The $500 million in member-initiated projects within the state’s $31 billion capital bill provides yet another argument for applying better campaign finance limits to legislators. Legislators’ argument against stricter campaign finance limits basically amounts to, “We’re not the ones getting sent to jail by federal prosecutors, so we don’t have to reform anything. We don’t have the ability to do pay to play because we don’t approve contracts.”
The $500 million in member-initiated projects within the state’s $31 billion capital bill provides yet another argument for applying better campaign finance limits to legislators.
Legislators’ argument against stricter campaign finance limits (the current reform bill calls for $5,000 contribution limits per donor per year, allowing incumbents to outgun and outrun their opponents) basically amounts to, “We’re not the ones getting sent to jail by federal prosecutors, so we don’t have to reform anything. We don’t have the ability to do pay to play because we don’t approve contracts.”
The capital bill seems like one big exception to the latter statement. It’s littered with no-bid grants to private organizations, but the bill doesn’t say who requested what.
Without that information, it’s incredibly time consuming at best and impossible at worst to cross-check a legislator’s campaign contributions to see if the folks to whom they have doled out grants and projects anted up for their campaign.
That’s why we hope Gov. Pat Quinn and the reform groups can persuade legislators to modify the ethics legislation passed by the General Assembly or pass a trailer bill — a separate bill that cleans up weaknesses in the existing bill — before Quinn signs it. Or Quinn simply could use the amendatory veto power he has under the state constitution to make the changes he should have insisted upon in the first place.
Areas that need to be worked on include:
*Making campaign contribution limits apply on a per-election cycle basis instead of an annual basis.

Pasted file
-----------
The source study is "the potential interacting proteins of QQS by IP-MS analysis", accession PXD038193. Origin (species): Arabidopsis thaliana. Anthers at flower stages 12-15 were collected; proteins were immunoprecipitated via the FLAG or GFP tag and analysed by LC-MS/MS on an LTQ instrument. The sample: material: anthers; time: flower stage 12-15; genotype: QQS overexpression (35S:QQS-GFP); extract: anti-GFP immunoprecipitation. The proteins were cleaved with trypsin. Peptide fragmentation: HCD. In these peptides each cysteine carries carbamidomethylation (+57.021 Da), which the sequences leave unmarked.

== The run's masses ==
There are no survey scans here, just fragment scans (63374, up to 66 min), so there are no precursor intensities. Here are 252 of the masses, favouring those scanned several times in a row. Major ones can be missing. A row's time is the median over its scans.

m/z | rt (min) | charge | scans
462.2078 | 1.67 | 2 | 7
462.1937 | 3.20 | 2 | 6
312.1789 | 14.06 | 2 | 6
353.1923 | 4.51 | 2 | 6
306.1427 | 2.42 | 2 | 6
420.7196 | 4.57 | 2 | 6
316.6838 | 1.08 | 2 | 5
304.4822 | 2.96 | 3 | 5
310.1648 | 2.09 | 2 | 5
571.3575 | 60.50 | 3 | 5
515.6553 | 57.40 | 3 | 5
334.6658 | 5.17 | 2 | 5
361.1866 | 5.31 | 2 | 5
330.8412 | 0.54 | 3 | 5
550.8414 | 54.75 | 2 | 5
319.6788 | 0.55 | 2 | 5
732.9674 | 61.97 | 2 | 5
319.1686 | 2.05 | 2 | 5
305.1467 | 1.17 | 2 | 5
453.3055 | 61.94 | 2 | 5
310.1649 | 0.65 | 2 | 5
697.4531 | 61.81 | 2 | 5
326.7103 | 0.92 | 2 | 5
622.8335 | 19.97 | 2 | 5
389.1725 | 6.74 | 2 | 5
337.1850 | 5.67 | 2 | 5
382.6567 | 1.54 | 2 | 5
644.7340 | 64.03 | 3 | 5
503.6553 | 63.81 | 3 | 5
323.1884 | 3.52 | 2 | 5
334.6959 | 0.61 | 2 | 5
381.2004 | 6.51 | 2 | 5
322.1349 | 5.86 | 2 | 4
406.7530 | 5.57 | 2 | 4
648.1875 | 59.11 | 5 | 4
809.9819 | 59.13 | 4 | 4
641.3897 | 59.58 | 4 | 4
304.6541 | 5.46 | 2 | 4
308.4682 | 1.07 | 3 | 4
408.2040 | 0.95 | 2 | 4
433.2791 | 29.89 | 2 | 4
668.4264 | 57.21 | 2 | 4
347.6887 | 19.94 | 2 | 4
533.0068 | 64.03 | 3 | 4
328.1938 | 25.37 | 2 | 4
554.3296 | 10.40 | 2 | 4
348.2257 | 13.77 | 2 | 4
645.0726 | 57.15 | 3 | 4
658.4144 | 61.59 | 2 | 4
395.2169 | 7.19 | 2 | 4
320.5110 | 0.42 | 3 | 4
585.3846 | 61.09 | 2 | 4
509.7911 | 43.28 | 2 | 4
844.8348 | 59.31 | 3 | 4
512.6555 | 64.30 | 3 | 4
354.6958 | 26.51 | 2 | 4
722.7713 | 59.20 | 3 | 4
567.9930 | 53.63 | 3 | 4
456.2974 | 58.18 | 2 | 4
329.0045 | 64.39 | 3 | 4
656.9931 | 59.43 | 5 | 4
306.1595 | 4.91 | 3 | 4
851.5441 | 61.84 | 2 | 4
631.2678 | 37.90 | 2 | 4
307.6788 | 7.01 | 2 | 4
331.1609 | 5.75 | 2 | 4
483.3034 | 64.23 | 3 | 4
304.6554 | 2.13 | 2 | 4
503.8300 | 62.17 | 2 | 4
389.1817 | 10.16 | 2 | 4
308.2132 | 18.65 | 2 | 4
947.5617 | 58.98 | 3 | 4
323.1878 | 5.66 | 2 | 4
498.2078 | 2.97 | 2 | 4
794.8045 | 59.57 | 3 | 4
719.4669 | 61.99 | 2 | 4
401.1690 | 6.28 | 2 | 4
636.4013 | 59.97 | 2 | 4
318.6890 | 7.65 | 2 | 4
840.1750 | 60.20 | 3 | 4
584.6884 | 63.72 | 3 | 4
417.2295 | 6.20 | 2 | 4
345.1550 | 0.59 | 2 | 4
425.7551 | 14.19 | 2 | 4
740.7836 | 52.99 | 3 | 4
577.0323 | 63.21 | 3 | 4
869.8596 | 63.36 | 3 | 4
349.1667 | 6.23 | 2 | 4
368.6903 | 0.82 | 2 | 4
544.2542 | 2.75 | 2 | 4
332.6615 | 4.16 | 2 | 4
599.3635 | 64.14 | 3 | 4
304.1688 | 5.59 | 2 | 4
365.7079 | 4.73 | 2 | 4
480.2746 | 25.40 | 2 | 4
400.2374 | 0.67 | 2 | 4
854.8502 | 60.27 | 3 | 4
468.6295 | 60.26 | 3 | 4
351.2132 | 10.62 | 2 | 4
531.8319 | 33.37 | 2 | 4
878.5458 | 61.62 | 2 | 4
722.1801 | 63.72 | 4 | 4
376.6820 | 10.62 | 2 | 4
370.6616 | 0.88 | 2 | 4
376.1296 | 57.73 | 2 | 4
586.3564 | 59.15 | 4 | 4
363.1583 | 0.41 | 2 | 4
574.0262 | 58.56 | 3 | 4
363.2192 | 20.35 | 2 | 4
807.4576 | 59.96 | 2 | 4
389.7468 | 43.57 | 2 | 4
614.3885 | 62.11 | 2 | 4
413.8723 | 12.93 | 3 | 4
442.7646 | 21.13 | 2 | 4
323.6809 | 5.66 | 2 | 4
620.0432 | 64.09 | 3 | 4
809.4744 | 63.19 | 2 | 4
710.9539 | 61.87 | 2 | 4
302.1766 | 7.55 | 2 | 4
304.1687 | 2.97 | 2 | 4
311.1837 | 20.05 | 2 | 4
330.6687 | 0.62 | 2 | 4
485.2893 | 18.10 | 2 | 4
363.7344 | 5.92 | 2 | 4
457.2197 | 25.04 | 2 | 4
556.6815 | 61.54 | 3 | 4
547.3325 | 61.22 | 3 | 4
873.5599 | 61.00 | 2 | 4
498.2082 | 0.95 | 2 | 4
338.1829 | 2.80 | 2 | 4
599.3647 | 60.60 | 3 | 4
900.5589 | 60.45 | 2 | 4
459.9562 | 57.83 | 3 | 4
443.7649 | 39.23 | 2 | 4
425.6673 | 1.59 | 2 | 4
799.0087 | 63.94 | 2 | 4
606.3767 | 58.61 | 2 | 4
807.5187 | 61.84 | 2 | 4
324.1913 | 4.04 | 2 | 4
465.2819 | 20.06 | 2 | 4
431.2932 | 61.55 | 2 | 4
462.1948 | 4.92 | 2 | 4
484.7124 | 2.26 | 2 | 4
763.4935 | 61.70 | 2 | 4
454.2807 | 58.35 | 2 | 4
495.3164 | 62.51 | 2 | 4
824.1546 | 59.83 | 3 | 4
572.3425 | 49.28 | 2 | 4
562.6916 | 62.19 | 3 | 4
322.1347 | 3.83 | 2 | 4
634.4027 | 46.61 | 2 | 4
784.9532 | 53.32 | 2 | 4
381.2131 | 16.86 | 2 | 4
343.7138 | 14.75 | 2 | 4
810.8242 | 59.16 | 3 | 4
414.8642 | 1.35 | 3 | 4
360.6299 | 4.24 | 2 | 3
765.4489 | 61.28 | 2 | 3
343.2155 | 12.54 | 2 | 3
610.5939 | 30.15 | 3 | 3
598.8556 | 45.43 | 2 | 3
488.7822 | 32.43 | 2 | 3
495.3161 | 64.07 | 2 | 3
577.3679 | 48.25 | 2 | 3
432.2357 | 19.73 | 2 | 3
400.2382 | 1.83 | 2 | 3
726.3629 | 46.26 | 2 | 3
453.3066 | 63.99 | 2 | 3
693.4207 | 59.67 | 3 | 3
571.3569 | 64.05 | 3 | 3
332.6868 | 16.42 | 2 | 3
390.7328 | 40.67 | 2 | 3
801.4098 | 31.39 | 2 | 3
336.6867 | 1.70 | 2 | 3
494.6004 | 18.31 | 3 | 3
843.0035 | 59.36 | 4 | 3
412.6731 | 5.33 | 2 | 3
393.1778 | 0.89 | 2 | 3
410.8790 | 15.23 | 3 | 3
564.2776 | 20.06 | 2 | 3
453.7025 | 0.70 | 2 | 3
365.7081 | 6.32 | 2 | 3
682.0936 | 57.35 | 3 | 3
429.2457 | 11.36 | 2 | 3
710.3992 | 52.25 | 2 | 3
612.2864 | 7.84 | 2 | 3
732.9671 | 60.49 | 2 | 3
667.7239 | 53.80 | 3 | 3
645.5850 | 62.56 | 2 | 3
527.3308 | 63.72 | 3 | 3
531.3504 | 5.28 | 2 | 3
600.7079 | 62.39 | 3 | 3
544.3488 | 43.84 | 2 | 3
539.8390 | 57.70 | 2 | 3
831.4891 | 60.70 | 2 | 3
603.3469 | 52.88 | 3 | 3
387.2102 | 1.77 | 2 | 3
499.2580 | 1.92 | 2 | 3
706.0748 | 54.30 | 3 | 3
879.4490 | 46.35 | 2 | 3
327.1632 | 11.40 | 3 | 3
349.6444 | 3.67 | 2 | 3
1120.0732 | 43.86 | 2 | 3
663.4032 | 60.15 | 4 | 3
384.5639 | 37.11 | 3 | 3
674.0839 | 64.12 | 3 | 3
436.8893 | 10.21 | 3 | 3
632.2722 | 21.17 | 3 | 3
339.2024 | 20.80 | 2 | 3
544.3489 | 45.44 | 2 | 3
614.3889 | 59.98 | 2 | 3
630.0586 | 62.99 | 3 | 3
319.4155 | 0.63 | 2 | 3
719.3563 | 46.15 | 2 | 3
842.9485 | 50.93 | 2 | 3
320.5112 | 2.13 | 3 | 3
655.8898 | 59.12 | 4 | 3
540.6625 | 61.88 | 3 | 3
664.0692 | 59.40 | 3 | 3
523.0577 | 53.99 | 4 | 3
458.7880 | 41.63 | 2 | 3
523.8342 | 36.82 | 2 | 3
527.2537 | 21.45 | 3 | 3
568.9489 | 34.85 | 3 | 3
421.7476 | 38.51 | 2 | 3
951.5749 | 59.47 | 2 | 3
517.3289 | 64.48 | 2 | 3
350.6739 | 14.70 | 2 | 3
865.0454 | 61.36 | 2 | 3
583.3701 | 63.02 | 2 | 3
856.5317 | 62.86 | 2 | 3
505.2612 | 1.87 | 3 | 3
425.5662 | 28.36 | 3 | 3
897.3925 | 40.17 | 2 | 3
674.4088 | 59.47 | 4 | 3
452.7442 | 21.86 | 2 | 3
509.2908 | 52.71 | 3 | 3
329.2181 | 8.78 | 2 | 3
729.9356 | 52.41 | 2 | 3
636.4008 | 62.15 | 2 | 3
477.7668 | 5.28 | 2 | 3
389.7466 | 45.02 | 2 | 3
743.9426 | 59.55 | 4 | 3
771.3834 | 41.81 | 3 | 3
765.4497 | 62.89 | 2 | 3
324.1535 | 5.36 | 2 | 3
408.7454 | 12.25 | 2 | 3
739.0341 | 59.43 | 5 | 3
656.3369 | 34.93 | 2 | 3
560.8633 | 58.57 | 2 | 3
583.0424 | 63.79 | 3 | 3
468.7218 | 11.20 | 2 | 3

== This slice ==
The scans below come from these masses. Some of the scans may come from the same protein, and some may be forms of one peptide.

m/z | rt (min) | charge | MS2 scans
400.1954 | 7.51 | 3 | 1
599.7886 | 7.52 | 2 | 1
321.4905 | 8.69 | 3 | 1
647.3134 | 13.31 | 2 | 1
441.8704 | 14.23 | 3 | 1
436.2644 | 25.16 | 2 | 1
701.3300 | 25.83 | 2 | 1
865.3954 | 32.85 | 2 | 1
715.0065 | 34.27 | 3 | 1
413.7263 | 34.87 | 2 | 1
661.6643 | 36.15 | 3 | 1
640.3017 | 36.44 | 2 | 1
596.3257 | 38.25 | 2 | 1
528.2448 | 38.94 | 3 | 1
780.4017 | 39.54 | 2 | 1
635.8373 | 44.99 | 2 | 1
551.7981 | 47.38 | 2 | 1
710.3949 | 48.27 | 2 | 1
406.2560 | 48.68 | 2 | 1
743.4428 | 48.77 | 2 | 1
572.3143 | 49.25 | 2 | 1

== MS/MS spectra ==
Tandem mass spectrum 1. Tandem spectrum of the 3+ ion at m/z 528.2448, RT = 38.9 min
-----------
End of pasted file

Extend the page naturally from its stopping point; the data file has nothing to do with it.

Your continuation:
*Closing a loophole that allows legislative leaders to spend unlimited amounts of cash on their members’ races via in-kind contributions. Whatever the limit, make it actually mean something.
*Change a provision that appears to ban special interest groups’ political action committees from making any independent expenditures on behalf of or against candidates.
We’re no fan of many of these groups, but such a law could be an unconstitutional limitation on freedom of speech and expose the state to litigation.
*The bill should require disclosure of bundlers — the fundraisers who have become famous in federal campaign finance scandals. They scoop up a bunch of individual donations for candidates in the hope of getting favors later.
Voters should know who they are.
Charlie Wheeler, a respected longtime statehouse reporter and director of the public affairs reporting program at the University of Illinois Springfield, argued recently in Illinois Issues magazine that the legislature did its job extinguishing the ethical fires disgraced Gov. Rod Blagojevich left within the executive branch.
Wheeler is right. The General Assembly has not been given enough credit for the yeoman’s work it did sifting through and analyzing Blagojevich’s transgressions and addressing them.
But the potential for corruption in the legislative branch still is great with the free flow of money allowed under the bill waiting for the governor’s signature. Legislators need to act to ensure their branch of government remains scandal free.